It may surprise some of the people who know him only as "Silo," but Eric Dahl is actually passionate about fitness and conditioning.
That would be surprising because the Delano native is paying his way through the University of Wisconsin in part with the prize money he wins by gorging himself on high-calorie food.
USA Today says Dahl is ready to graduate in Madison next month with a degree in computer engineering, after transferring from Rochester Community and Technical College. The newspaper reports he's raised more than $18,000 of tuition money with his winnings on the local competitive eating circuit.
His chowing prowess has earned Dahl the number one ranking from the National Collegiate Competitive Eating Association. And Dahl tells USA Today eating is absolutely a sport, saying the training and preparation he puts his body and mind through are comparable to what elite athletes do.
A September profile in the Wisconsin State Journal says Dahl took part in football, wrestling, and track and field in high school. What does he do in his current sport? One representative competition came at Dickey's Barbecue Pit in the Twin Cities. The challenge was to down four pounds of meat, four pints of side dishes, and four buttered rolls within 44 minutes. USA Today says he polished it off in 39, although the rolls took 20.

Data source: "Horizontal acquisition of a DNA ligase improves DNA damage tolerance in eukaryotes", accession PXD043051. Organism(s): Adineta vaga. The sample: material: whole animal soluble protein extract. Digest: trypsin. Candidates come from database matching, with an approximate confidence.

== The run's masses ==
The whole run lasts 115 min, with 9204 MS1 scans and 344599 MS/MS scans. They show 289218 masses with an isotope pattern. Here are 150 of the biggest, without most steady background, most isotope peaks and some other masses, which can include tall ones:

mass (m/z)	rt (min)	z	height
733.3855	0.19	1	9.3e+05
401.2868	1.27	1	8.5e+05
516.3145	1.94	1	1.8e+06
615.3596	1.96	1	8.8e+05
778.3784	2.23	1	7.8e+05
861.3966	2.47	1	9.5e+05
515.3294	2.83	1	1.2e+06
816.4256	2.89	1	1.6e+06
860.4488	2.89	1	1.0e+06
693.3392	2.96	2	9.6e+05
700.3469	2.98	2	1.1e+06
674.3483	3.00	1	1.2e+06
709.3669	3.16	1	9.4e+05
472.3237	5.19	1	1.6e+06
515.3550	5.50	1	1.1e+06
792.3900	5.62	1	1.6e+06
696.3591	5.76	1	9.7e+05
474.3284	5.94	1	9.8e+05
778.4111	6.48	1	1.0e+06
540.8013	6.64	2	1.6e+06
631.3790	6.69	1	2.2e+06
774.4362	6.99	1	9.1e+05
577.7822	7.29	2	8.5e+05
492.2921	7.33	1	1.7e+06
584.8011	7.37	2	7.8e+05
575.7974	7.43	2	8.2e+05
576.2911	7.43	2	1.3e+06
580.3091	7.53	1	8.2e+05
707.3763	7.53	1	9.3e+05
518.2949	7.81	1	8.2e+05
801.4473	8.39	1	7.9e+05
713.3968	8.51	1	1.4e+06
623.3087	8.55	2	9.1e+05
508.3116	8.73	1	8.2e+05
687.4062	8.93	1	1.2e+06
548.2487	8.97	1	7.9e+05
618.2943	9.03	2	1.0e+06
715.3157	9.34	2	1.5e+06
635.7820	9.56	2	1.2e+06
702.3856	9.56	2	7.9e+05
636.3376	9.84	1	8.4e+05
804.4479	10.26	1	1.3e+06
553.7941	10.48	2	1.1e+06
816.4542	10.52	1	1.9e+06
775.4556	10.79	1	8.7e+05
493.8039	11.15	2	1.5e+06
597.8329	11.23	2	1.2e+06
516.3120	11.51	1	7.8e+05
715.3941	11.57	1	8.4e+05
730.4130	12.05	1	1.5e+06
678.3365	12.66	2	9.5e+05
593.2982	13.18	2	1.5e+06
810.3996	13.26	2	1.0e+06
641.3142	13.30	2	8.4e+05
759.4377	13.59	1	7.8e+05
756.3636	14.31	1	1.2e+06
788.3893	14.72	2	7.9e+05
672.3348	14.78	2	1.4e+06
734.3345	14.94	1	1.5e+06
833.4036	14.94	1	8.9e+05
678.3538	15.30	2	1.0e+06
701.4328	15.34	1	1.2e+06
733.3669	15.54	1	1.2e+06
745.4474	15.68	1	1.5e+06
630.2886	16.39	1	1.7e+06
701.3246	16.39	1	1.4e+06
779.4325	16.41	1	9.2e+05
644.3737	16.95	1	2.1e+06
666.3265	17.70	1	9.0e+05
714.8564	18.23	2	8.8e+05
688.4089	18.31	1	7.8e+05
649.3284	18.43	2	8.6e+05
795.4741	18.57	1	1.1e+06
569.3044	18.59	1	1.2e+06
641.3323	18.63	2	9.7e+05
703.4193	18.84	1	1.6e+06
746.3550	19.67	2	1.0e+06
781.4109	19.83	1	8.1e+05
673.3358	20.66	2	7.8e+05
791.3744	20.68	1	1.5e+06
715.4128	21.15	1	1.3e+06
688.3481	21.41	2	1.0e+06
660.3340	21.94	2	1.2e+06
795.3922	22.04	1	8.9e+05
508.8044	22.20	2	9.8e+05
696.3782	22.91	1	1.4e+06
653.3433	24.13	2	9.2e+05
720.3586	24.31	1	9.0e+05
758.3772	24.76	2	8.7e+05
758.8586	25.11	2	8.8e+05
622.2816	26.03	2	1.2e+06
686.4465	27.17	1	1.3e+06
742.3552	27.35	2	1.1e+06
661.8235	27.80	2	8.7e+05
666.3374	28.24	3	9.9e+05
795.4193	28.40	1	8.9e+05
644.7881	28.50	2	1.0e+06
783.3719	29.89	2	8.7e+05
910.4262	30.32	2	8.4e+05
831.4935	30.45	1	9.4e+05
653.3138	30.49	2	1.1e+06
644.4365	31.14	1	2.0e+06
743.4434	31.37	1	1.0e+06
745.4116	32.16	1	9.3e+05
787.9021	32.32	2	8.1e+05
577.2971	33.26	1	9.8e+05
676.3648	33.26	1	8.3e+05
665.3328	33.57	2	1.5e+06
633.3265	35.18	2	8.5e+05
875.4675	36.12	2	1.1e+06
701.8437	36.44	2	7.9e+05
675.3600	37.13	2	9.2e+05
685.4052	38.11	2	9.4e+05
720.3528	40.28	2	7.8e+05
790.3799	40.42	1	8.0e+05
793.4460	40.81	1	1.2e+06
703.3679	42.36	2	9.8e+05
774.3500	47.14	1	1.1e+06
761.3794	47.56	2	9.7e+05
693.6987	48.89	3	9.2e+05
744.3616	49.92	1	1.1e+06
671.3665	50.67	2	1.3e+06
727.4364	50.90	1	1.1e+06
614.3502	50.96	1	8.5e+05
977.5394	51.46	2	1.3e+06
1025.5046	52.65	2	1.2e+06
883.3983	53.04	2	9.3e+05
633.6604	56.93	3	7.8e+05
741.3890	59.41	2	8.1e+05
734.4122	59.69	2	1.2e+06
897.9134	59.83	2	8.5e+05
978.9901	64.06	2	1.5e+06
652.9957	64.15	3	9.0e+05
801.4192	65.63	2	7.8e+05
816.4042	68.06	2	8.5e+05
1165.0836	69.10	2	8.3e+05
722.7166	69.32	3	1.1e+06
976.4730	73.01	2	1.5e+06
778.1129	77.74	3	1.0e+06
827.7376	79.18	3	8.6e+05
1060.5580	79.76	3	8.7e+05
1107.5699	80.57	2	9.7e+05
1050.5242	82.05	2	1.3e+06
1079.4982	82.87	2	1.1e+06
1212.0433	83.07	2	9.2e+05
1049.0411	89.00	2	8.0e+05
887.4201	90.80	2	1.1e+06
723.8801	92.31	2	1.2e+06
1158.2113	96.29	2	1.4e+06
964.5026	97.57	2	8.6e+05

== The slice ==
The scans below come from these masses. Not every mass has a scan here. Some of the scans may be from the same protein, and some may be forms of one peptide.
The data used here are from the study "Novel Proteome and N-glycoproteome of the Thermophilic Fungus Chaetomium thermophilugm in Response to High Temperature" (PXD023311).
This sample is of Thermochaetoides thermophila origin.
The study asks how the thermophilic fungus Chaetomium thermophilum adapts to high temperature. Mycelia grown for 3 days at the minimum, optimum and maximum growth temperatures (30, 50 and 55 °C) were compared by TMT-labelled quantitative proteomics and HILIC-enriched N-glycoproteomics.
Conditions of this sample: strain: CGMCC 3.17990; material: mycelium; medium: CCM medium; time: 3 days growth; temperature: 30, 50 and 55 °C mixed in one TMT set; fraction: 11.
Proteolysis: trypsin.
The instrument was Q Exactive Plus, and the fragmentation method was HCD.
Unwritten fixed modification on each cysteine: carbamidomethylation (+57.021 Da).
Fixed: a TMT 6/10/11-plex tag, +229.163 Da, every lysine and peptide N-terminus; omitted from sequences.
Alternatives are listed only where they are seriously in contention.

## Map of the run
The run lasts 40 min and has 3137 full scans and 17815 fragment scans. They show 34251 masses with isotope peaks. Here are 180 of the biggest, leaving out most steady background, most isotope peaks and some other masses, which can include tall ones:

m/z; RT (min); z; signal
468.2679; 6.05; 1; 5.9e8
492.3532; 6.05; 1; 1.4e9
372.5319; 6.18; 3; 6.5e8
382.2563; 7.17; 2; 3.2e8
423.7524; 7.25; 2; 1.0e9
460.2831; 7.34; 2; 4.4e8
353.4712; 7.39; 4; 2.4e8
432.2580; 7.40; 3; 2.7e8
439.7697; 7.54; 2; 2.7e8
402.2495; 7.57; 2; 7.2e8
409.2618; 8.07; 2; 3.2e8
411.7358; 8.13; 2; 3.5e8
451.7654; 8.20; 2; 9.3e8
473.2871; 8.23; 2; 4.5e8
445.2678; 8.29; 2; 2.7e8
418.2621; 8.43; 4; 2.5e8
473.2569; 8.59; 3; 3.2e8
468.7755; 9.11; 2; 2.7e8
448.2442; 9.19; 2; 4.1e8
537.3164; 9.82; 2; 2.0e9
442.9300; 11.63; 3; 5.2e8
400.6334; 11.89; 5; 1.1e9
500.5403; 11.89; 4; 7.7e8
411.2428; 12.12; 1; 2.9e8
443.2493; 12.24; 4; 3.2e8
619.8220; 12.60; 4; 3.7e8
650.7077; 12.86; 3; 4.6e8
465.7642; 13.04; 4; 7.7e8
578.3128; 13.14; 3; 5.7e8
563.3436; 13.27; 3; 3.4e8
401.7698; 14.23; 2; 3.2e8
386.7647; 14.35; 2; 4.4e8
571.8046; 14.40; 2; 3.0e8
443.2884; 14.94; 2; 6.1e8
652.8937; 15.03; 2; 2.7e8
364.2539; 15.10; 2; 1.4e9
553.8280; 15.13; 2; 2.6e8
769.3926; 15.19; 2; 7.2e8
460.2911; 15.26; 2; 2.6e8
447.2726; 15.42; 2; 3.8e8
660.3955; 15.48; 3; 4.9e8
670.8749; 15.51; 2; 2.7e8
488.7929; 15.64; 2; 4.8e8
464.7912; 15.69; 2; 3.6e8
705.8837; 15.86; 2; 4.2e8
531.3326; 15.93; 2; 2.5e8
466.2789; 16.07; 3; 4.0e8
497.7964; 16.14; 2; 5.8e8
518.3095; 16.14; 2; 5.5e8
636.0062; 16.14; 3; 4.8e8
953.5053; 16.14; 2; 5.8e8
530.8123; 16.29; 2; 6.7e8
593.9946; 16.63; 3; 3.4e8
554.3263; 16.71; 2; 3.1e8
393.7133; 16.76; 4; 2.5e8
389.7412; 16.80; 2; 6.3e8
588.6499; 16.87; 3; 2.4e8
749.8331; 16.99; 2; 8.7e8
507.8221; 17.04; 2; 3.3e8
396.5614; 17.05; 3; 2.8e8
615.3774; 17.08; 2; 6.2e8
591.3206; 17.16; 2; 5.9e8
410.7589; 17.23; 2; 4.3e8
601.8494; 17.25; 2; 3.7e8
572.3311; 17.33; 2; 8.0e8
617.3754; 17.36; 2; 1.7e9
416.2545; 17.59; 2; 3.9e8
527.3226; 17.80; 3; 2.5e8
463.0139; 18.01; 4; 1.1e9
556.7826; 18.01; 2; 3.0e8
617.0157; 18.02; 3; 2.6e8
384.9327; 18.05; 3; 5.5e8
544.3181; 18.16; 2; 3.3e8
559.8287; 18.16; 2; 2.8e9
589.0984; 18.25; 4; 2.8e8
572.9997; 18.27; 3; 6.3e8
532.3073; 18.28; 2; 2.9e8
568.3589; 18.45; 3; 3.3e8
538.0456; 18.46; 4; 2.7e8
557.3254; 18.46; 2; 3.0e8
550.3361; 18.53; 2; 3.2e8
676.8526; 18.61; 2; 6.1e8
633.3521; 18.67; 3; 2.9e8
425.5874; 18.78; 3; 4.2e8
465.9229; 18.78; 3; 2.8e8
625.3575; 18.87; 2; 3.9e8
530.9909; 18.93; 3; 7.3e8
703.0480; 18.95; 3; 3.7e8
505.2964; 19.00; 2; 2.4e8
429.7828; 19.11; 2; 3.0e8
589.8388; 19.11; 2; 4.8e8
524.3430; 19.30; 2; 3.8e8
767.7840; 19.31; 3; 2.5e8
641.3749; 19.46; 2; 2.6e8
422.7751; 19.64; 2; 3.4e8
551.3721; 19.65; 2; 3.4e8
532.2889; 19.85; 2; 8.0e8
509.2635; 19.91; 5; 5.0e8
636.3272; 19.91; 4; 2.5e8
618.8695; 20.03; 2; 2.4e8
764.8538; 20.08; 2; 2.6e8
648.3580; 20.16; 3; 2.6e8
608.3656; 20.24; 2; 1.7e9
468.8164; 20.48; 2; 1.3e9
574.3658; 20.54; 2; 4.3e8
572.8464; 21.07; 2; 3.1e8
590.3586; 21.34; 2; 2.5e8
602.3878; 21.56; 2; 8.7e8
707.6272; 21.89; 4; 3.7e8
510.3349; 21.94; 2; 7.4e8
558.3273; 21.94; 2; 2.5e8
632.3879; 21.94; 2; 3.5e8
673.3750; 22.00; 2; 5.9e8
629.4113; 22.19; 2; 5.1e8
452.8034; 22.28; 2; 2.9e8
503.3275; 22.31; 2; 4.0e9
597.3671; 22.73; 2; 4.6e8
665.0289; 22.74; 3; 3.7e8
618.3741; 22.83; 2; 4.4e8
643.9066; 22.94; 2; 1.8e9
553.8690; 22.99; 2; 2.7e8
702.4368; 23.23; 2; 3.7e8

Dahl told the State Journal his preparation sometimes involves eating ten pounds of cabbage or broccoli followed by a gallon of water to help stretch his stomach. In an interview with City Pages last year, Dahl said he'd like to stick with competitive eating after graduation while getting involved in the health and fitness field. He says his knowledge of conditioning and calorie intake will help.
While pizza, corn dogs, and burgers are all in his gustatory wheelhouse, one item that is not is the ghost pepper. Dahl says in his blog that his first encounter with the fiery pepper at a Brooklyn Park wing house did not go well.
The State Journal reports Dahl's biggest payday came at the 2012 California State Fair, when he won $2,500 for downing 20 extra large corn dogs in less than eight minutes.